Alabama’s Speaker of the House, Rep. Mike Hubbard of Auburn, was indicted Monday by a Lee County grand jury tasked earlier this year with investigating public corruption in state Republican’s legislative supermajority.
According to published reports, Hubbard turned himself in at the Lee County Courthouse around 4 p.m., Oct. 20. The arrest followed three days of rampant speculation about a possible indictment that proved to be valid.
The 23-count indictment included four counts alleging Hubbard used his position as the “chairman of the Alabama Republican Party to obtain personal gain” and voted for multiple pieces of legislation that violated state code due to a “conflict of interest.”
The indictment also alleges Hubbard used his positions in the House to obtain personal gain in the form of cash or checks from the Southeast Alabama Gas District and American and Pharmacy Cooperative, Inc. while doing business through the Auburn Network, a media company he founded in 1994.
According to the indictment, Hubbard also solicited favors from former Gov. Bob Riley and Billy Canary, president of the Business Council of Alabama, whose wife Laura Canary was the lead prosecutor in the corruption case that ultimately led to the conviction of Alabama Democratic Gov. Don Siegelman in 2006.
The indictment also alleges Hubbard intentionally solicited or received four separate investments of $150,000 for Craftmaster Printers from lobbyists working with the Business Council of Alabama, the Sterne Agee Group, Inc., Great Southern Wood and Hoar Construction.
If he’s convicted, Hubbard could face a between two-to-20 years in prison and up to $30,000 in fines for each of the 23 counts. The charges do not mean Hubbard has to step down as Speaker or resign from the House.
According to the Opelika-Auburn News, Hubbard purchased Craftmaster Printers in 2000 along with Barry Whatley, Doug Taylor and former Auburn football coach Pat Dye. The company filed for bankruptcy in 2006.
Hubbard also allegedly solicited and received assistance from lobbyists Minda Riley Campbell, Bob Riley’s daughter, and attorney Dax Swatek – a founding member of the lobbying and political consulting firm Swatek Azbell Howe & Ross. That firm also includes members David Azbell, who co wrote Hubbard’s 2012 book “Storming the Statehouse.”
Since the indictment was released, the story has gone national with coverage from Fox News, The Washington Post and Politico, among others. Reactions have also poured in from state politicians on both sides of the aisle.
Rep. James Buskey, D-Mobile, said news of the indictment wasn’t a surprise because Hubbard told members of the Mobile House delegation, during a meeting last week, that an indictment could come down.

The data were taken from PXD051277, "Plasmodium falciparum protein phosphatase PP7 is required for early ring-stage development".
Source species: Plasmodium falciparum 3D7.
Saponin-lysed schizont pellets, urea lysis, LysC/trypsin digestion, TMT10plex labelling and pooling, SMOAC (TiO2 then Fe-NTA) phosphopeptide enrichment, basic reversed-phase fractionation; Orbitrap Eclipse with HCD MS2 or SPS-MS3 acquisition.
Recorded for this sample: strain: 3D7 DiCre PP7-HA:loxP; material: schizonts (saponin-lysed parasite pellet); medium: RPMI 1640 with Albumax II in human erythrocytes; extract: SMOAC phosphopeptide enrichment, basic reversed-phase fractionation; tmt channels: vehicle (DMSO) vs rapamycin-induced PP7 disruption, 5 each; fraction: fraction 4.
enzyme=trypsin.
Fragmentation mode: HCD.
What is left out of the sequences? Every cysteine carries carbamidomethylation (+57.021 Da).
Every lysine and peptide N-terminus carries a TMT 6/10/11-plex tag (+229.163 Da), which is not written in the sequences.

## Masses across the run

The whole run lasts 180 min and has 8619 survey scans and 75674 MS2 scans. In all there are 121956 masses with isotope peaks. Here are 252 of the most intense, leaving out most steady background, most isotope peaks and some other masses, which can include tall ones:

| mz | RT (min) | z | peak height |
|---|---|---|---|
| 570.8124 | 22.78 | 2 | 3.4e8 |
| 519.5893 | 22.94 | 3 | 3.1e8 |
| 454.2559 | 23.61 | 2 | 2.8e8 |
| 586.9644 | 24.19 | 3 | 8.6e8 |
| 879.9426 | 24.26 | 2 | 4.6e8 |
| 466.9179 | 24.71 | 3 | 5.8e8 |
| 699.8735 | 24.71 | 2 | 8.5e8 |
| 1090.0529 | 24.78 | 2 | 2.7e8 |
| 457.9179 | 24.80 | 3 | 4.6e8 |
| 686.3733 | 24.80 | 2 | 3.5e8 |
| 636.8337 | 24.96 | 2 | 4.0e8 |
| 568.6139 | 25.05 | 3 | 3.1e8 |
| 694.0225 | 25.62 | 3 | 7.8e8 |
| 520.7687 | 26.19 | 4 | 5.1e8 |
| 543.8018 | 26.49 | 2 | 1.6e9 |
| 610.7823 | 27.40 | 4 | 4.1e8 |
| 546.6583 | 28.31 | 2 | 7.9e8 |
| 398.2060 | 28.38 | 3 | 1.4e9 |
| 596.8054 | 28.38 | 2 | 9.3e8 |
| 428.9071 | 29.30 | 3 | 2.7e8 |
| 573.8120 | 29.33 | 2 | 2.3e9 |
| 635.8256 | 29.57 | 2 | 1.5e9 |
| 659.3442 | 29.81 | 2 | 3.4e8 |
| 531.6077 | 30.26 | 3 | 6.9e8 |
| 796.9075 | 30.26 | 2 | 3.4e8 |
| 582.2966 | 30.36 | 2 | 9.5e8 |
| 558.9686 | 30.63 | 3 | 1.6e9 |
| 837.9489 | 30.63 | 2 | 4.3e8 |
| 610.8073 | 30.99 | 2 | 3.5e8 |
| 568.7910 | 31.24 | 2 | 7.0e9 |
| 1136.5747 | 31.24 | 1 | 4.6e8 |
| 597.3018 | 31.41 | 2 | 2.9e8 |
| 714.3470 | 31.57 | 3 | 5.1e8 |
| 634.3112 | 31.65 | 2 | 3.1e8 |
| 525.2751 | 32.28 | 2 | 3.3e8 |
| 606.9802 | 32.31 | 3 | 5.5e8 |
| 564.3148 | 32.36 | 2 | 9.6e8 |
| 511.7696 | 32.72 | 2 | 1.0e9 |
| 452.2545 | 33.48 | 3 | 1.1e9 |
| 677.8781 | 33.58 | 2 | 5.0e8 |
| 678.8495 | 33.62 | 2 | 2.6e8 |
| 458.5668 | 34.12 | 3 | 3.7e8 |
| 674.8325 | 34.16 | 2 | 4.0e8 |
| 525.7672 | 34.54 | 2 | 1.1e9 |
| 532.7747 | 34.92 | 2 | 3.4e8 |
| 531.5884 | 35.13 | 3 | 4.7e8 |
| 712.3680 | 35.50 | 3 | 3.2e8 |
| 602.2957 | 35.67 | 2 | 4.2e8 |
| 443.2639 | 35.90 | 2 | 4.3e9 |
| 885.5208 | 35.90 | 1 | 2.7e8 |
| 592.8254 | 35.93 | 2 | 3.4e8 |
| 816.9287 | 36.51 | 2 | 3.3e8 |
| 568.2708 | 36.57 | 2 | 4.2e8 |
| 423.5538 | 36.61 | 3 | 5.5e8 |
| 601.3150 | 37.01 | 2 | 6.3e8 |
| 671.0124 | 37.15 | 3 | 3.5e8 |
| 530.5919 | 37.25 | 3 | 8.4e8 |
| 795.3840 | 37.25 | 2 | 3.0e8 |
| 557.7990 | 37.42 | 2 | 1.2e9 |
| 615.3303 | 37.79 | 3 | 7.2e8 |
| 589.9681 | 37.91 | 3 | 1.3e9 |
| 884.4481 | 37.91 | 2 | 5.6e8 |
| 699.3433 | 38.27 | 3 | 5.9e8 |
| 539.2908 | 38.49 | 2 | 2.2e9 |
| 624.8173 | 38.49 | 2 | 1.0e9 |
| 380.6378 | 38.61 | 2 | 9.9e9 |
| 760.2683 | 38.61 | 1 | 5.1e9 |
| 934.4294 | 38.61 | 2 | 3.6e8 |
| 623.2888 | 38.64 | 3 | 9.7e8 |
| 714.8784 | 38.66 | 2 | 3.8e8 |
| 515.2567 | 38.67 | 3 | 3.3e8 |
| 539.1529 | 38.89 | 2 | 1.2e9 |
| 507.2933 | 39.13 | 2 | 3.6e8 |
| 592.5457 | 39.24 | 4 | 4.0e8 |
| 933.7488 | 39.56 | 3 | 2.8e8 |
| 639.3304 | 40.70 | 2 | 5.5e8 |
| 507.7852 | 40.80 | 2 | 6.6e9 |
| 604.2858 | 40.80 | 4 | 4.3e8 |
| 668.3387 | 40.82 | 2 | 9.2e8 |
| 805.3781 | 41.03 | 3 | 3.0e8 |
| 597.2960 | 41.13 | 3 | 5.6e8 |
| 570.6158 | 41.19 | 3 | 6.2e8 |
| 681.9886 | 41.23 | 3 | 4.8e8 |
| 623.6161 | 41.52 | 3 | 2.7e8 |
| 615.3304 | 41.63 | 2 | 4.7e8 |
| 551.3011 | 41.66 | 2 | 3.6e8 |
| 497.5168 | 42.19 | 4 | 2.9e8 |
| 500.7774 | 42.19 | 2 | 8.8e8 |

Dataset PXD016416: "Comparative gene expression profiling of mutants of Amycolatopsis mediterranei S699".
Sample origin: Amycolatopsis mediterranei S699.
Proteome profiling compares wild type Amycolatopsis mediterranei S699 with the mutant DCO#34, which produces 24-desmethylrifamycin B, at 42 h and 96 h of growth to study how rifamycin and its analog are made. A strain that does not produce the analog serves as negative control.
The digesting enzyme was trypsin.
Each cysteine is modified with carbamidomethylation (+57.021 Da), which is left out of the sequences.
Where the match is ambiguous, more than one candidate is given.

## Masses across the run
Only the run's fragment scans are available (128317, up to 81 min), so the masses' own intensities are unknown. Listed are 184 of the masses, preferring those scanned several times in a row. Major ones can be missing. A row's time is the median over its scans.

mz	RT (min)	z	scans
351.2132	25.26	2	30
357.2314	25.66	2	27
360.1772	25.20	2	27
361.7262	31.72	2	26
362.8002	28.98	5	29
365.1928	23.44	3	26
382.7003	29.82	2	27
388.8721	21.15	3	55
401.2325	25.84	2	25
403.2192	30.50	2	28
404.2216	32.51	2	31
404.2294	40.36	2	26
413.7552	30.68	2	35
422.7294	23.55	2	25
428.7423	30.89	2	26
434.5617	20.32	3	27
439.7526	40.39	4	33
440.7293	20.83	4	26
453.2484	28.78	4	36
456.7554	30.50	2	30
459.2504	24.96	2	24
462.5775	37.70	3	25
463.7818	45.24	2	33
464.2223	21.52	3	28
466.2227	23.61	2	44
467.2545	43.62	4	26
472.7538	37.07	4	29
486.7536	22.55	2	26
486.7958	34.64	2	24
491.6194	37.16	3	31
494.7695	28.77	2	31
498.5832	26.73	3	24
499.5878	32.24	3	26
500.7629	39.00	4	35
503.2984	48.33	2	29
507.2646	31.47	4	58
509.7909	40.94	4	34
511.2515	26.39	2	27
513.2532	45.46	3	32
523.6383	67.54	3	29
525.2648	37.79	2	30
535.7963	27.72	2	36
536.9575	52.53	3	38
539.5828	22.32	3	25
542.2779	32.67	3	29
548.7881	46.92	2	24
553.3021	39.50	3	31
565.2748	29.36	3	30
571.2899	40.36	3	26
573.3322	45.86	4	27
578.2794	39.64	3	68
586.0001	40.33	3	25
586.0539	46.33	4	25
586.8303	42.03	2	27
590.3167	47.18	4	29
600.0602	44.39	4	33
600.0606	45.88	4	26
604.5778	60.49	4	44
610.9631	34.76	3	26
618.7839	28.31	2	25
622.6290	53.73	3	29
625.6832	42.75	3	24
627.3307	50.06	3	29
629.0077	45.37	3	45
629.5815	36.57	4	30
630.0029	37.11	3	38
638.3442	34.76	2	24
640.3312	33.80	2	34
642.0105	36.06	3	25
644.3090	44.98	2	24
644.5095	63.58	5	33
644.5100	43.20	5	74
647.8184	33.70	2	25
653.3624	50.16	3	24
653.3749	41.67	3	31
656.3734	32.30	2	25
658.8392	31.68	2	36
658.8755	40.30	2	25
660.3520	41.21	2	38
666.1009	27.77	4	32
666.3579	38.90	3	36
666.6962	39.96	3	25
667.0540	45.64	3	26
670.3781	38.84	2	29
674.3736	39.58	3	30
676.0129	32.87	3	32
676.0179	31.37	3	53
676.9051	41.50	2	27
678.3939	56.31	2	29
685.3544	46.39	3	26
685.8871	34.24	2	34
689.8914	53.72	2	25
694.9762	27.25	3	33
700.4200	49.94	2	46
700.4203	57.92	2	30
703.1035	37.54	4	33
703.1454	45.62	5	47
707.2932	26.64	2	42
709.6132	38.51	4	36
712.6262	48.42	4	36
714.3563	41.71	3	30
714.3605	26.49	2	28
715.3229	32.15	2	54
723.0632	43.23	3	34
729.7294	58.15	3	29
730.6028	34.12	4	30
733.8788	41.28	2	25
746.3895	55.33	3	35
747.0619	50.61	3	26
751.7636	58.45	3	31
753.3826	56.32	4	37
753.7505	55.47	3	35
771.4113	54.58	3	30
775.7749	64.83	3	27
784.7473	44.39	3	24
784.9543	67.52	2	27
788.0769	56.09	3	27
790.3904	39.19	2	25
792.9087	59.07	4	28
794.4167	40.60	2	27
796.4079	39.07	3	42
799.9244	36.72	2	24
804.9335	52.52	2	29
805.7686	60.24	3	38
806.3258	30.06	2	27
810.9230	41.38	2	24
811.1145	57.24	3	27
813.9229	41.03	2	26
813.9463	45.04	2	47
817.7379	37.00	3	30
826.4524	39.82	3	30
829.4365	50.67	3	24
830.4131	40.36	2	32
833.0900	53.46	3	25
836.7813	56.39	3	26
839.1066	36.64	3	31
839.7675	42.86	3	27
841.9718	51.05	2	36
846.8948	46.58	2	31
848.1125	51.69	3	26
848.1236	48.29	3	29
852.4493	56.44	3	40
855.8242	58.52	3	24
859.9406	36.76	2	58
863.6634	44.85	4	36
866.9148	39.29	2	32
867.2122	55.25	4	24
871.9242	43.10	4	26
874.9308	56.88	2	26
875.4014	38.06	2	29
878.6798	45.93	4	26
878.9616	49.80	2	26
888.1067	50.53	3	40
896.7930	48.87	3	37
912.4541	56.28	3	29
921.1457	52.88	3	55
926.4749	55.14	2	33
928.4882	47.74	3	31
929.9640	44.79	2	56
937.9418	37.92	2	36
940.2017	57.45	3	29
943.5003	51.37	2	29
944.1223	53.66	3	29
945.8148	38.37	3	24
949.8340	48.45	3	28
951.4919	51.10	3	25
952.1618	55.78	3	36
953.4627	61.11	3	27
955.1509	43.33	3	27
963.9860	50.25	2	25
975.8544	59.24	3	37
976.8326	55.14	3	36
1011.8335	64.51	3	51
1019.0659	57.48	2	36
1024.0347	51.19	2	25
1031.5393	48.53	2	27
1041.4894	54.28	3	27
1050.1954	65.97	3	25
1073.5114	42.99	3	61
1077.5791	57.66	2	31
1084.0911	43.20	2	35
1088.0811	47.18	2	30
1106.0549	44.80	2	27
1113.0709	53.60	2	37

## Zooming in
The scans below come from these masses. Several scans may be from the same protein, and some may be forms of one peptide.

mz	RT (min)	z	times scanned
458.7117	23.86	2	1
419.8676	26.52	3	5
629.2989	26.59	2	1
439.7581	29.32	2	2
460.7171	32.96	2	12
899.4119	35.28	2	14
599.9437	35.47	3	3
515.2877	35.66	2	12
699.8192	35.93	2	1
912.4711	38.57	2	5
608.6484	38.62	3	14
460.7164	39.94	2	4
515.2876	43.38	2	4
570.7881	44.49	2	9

“He told us that he was innocent and would fight it,” Buskey said.
Buskey said he didn’t know if the indictment would have any impact on the Nov. 4 General Election.
“You have to assume there will be some reaction,” he said.
Republican Chris Pringle, who is newly elected to the House after a primary election win, said he also attended the meeting last week. He said he doesn’t know what impact the indictment could have, as he hasn’t been a representative in 12 years.
“I remember Mike as a freshman, when I was part of the Republican leadership in the House,” Pringle said. “I always considered Mike an upstanding man. I hate it for him and I hate it for his family.”
Mobile County Republican Executive Committee Chairwoman Terry Lathan said the issue would play itself out in the courts, but she cautioned against judging the party as a whole because of it.
“I think it’s important when issues like this happen that people don’t paint the organization with one brush,” Lathan said. “It’s not a problem with the party itself, but involves an individual or group of individuals.”
She compared the situation to a fellow church congregant who has his day in court. She said in that situation you don’t chain the doors of the church shut and stop the work of the lord.
“Groups of people are not defined by the actions of a few,” she said.
GOP Chairman Bill Armistead released a statement Monday evening reminding voters that “an individual is innocent until proven guilty” in America.
“The timing of this indictment, just two weeks before the election, causes one to wonder why now, unless it is for political purposes,” the statement reads. “But, we saw the same thing four years ago just weeks before the general election in 2010. Eleven people were indicted in a federal corruption case involving gambling legislation. Of those, none were found guilty other than the two who pled guilty.”
Hubbard himself called the allegations a “political witch hunt” and his attorney J. Mark White promised a press conference addressing the allegations sometime Oct. 21 as Lagniappe was going to press.
“This has been going on for two years, dragging on and on, and here they come two weeks before an election and make these allegations,” Hubbard said in a video posted his Facebook page Monday afternoon. “The fact is that we’ve done some great things in this state and some powerful people don’t like it.”
Lagniappe spoke briefly to Speaker Pro Tempore Victor Gaston, R-Mobile, on Tuesday, but he declined a chance to comment on the developing situation.
Hubbard is the third Republican to be indicated by the grand jury in the past two years, following Greg Wren of Montgomery, who was charged with using his office for political gain and Barry Moore of Enterprise, who was charged with perjury after prosecutors suggested he lied to the grand jury.
Moore’s perjury trial is scheduled to being on Oct. 27.
Dale Liesch contributed to this report